The average concealed carrier should challenge themselves to shoot the drill from their concealed carry holster. As an average Joe, I paired my IncogX with my Arex Delta and did just that. Police and other professionally armed citizens could pair this drill well with their favorite rig, like the 6380.

Drawing the gun
The Bill Drill starts with a draw.

Drawstroke is just one aspect. To really succeed with the Bill Drill, you need to practice your sight tracking. Sight tracking means following your front sight or red dot as it reciprocates as much as possible. Optimally, you never want the sight or dot to stop moving as you shoot.

Obviously, it does stop, but that stop should be so short it’s tough to perceive. If the sight stops moving, then you aren’t shooting, and if you aren’t shooting, you’re losing precious fractions of a second.

Learning to track your sights or red dot will make you a better shooter.

Red Dot reticle
Tracking your sight is important for the drill.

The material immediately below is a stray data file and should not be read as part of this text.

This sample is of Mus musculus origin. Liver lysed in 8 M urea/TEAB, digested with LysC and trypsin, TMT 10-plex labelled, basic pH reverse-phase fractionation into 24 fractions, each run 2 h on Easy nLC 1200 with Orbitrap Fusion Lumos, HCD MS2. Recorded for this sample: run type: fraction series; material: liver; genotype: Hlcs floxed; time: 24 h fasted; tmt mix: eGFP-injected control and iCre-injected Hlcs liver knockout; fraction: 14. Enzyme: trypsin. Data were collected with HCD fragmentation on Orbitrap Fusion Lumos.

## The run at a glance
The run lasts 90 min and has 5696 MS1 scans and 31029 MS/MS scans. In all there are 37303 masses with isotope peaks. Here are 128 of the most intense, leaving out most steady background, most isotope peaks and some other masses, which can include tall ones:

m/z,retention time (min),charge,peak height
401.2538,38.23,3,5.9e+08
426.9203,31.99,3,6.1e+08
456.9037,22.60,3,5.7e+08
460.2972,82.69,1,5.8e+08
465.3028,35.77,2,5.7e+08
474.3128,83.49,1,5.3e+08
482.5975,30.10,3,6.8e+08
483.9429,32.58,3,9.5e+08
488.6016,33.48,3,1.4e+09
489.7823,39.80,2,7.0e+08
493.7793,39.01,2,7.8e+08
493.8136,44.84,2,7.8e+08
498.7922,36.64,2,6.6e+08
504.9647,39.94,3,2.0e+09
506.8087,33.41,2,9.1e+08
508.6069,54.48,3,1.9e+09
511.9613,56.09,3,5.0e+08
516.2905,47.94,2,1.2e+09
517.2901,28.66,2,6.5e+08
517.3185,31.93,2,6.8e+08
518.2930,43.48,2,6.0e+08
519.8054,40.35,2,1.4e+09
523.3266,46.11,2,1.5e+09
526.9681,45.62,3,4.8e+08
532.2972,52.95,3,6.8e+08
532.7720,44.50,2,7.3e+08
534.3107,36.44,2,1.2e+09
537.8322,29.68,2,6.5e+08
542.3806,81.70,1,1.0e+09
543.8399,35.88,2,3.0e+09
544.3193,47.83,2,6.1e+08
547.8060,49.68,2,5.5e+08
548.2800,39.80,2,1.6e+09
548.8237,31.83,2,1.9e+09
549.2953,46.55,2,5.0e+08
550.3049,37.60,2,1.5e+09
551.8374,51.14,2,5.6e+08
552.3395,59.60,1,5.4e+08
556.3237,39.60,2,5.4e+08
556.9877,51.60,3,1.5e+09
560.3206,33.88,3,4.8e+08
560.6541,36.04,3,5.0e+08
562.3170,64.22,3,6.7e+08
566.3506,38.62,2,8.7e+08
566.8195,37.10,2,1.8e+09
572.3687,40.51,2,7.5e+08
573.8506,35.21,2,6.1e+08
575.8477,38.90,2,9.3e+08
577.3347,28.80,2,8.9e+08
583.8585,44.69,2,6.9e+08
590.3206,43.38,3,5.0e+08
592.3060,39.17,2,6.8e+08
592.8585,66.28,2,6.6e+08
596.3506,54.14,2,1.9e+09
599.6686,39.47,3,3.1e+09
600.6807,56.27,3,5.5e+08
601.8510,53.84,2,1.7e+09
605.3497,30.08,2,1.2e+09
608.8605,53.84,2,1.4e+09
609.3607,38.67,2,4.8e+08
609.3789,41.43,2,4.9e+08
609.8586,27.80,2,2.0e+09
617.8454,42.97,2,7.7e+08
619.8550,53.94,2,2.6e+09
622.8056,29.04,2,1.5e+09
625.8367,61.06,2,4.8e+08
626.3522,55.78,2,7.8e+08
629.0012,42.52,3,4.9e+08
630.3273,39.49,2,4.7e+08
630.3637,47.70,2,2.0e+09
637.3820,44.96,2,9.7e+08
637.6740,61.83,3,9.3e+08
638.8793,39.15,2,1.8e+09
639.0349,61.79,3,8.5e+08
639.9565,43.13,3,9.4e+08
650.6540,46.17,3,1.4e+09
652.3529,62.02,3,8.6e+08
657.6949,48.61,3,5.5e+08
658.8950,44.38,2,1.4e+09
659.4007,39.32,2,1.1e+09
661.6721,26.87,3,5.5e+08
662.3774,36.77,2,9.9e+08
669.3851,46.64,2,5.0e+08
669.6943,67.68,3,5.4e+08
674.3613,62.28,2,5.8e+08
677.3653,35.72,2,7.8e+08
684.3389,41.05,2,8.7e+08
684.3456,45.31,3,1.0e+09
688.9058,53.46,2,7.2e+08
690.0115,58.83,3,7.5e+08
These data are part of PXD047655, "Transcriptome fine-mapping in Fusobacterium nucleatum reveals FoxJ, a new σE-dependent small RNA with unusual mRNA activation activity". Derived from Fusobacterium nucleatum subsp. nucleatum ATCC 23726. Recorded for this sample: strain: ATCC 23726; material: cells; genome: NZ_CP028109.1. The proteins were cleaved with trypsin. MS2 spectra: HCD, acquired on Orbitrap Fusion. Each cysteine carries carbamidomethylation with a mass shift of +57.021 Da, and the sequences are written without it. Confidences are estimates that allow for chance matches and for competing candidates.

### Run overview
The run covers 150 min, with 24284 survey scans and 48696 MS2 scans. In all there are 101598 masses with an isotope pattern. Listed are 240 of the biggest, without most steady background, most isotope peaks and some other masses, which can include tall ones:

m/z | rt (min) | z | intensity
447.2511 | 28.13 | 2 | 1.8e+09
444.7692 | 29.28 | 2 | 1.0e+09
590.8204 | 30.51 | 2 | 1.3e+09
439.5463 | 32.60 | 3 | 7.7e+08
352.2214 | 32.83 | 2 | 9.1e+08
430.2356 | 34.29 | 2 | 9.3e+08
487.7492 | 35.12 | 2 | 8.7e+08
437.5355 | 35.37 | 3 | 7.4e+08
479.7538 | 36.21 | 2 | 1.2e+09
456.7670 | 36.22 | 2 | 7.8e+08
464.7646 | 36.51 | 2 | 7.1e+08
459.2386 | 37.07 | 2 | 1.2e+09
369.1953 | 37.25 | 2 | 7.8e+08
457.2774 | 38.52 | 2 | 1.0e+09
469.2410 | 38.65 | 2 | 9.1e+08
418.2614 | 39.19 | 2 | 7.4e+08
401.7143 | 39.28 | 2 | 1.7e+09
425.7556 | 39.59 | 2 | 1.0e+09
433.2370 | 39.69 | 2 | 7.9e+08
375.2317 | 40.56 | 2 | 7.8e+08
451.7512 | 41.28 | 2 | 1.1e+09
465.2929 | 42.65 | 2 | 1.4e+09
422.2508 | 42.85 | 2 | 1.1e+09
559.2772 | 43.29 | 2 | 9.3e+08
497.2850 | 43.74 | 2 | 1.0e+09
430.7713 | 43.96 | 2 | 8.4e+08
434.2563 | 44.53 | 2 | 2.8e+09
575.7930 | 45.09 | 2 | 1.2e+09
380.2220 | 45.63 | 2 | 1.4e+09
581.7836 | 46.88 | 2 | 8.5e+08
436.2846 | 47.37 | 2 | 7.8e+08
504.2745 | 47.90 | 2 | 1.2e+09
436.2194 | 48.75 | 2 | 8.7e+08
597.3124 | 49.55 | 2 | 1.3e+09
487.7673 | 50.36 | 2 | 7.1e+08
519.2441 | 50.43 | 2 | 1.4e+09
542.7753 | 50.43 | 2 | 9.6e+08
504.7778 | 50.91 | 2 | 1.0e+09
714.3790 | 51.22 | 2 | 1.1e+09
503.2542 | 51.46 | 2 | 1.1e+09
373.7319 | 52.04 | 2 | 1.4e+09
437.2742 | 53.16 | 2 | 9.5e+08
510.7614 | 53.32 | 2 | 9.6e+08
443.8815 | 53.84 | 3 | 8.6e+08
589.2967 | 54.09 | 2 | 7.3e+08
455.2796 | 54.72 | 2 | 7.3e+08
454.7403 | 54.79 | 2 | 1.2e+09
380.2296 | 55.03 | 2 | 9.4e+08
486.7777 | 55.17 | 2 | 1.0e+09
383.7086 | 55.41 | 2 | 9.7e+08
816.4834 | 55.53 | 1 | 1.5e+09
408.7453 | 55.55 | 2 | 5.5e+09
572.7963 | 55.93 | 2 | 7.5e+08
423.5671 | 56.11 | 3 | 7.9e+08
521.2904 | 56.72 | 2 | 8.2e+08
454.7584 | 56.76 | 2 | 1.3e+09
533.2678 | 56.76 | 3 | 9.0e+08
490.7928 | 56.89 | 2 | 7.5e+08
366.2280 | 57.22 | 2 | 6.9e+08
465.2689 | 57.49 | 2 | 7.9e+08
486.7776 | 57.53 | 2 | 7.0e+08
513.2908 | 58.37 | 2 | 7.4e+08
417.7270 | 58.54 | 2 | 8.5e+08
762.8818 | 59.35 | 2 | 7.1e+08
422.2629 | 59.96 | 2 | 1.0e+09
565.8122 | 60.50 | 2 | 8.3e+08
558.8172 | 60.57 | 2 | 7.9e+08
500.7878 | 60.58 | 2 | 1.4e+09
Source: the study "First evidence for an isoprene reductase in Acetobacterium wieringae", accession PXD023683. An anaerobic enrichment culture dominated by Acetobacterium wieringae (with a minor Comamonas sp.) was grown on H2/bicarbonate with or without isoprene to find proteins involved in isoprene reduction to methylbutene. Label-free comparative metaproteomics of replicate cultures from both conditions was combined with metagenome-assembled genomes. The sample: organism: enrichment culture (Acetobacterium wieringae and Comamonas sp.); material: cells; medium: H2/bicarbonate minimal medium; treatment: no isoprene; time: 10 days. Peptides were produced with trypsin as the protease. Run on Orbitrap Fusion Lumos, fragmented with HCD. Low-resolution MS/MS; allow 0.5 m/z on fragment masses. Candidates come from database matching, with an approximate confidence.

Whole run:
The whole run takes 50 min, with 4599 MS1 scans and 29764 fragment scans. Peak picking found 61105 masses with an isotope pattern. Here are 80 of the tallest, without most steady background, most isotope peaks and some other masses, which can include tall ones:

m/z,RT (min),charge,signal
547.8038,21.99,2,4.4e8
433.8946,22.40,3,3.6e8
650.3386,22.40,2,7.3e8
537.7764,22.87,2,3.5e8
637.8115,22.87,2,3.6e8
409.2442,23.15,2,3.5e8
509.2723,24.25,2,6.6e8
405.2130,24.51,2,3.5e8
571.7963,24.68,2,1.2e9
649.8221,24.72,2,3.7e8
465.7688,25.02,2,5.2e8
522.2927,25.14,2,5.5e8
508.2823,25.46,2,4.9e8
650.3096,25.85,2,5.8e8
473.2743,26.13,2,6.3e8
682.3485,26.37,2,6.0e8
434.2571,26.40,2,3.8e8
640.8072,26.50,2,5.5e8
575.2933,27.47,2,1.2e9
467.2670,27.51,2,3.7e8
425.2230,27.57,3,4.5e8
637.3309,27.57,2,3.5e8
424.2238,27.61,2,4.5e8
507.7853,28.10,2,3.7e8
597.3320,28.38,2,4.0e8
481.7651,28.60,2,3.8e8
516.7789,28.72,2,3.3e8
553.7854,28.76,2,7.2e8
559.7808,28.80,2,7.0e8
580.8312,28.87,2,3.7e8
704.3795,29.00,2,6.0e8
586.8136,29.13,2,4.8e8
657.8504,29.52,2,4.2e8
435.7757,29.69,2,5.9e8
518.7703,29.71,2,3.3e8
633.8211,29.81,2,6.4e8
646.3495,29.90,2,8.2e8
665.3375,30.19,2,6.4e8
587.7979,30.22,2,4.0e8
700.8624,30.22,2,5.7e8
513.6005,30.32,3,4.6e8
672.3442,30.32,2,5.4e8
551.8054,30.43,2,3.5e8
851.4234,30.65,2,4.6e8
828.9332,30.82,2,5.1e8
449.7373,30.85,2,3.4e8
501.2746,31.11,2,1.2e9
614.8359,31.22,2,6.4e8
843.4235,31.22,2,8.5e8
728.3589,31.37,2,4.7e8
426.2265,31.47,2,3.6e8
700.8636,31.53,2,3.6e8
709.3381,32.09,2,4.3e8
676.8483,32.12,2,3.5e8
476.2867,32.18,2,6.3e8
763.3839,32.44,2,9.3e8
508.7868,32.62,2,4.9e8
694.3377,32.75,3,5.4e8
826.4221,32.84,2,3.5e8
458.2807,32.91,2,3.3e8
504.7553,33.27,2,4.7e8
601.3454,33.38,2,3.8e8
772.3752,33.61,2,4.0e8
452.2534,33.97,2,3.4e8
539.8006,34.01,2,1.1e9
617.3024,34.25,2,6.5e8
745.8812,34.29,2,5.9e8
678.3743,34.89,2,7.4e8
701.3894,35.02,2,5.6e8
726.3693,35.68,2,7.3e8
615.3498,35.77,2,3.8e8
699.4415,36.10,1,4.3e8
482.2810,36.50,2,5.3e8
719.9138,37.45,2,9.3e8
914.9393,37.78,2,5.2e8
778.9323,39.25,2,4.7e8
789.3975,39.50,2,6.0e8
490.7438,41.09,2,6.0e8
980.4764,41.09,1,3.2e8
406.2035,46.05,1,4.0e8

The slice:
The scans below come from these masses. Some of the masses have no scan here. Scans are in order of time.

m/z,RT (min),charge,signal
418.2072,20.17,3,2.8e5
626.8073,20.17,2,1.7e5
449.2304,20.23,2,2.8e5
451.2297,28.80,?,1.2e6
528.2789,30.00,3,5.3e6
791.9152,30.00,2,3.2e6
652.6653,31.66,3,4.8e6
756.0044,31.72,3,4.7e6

Next, you have to learn recoil control. Recoil control ties in with how you handle your firearm during its recoil impulse. Handling recoil properly allows you to get the gun back on target quickly and efficiently. The faster you’re on target, the faster you can shoot.

Managing recoil means having the proper grip, stance, and elbow position. Your goal isn’t to beat recoil but to tame it, force it to move vertically, and quickly get the gun back on target.

Grip on gun
The Bill Drill trains a good grip on your gun.

Finally, we get to trigger control. The ability to pull and release the trigger efficiently is a skill all its own. You want to be able to do so without disturbing your grip. It’s tougher than it sounds and is an important part of perfecting the Bill Drill.

Conducting the Bill Drill

The Bill Drill tests and improves the above skills. It sounds like a lot, so I tend to try to tell people to focus on one aspect at a time.

For new shooters, you can eliminate the need to draw and just start from the low ready. Allow them to see how the gun handles, and begin to learn how to track the sights. If you’re practicing the Bill Drill for the first time, I suggest the same to you.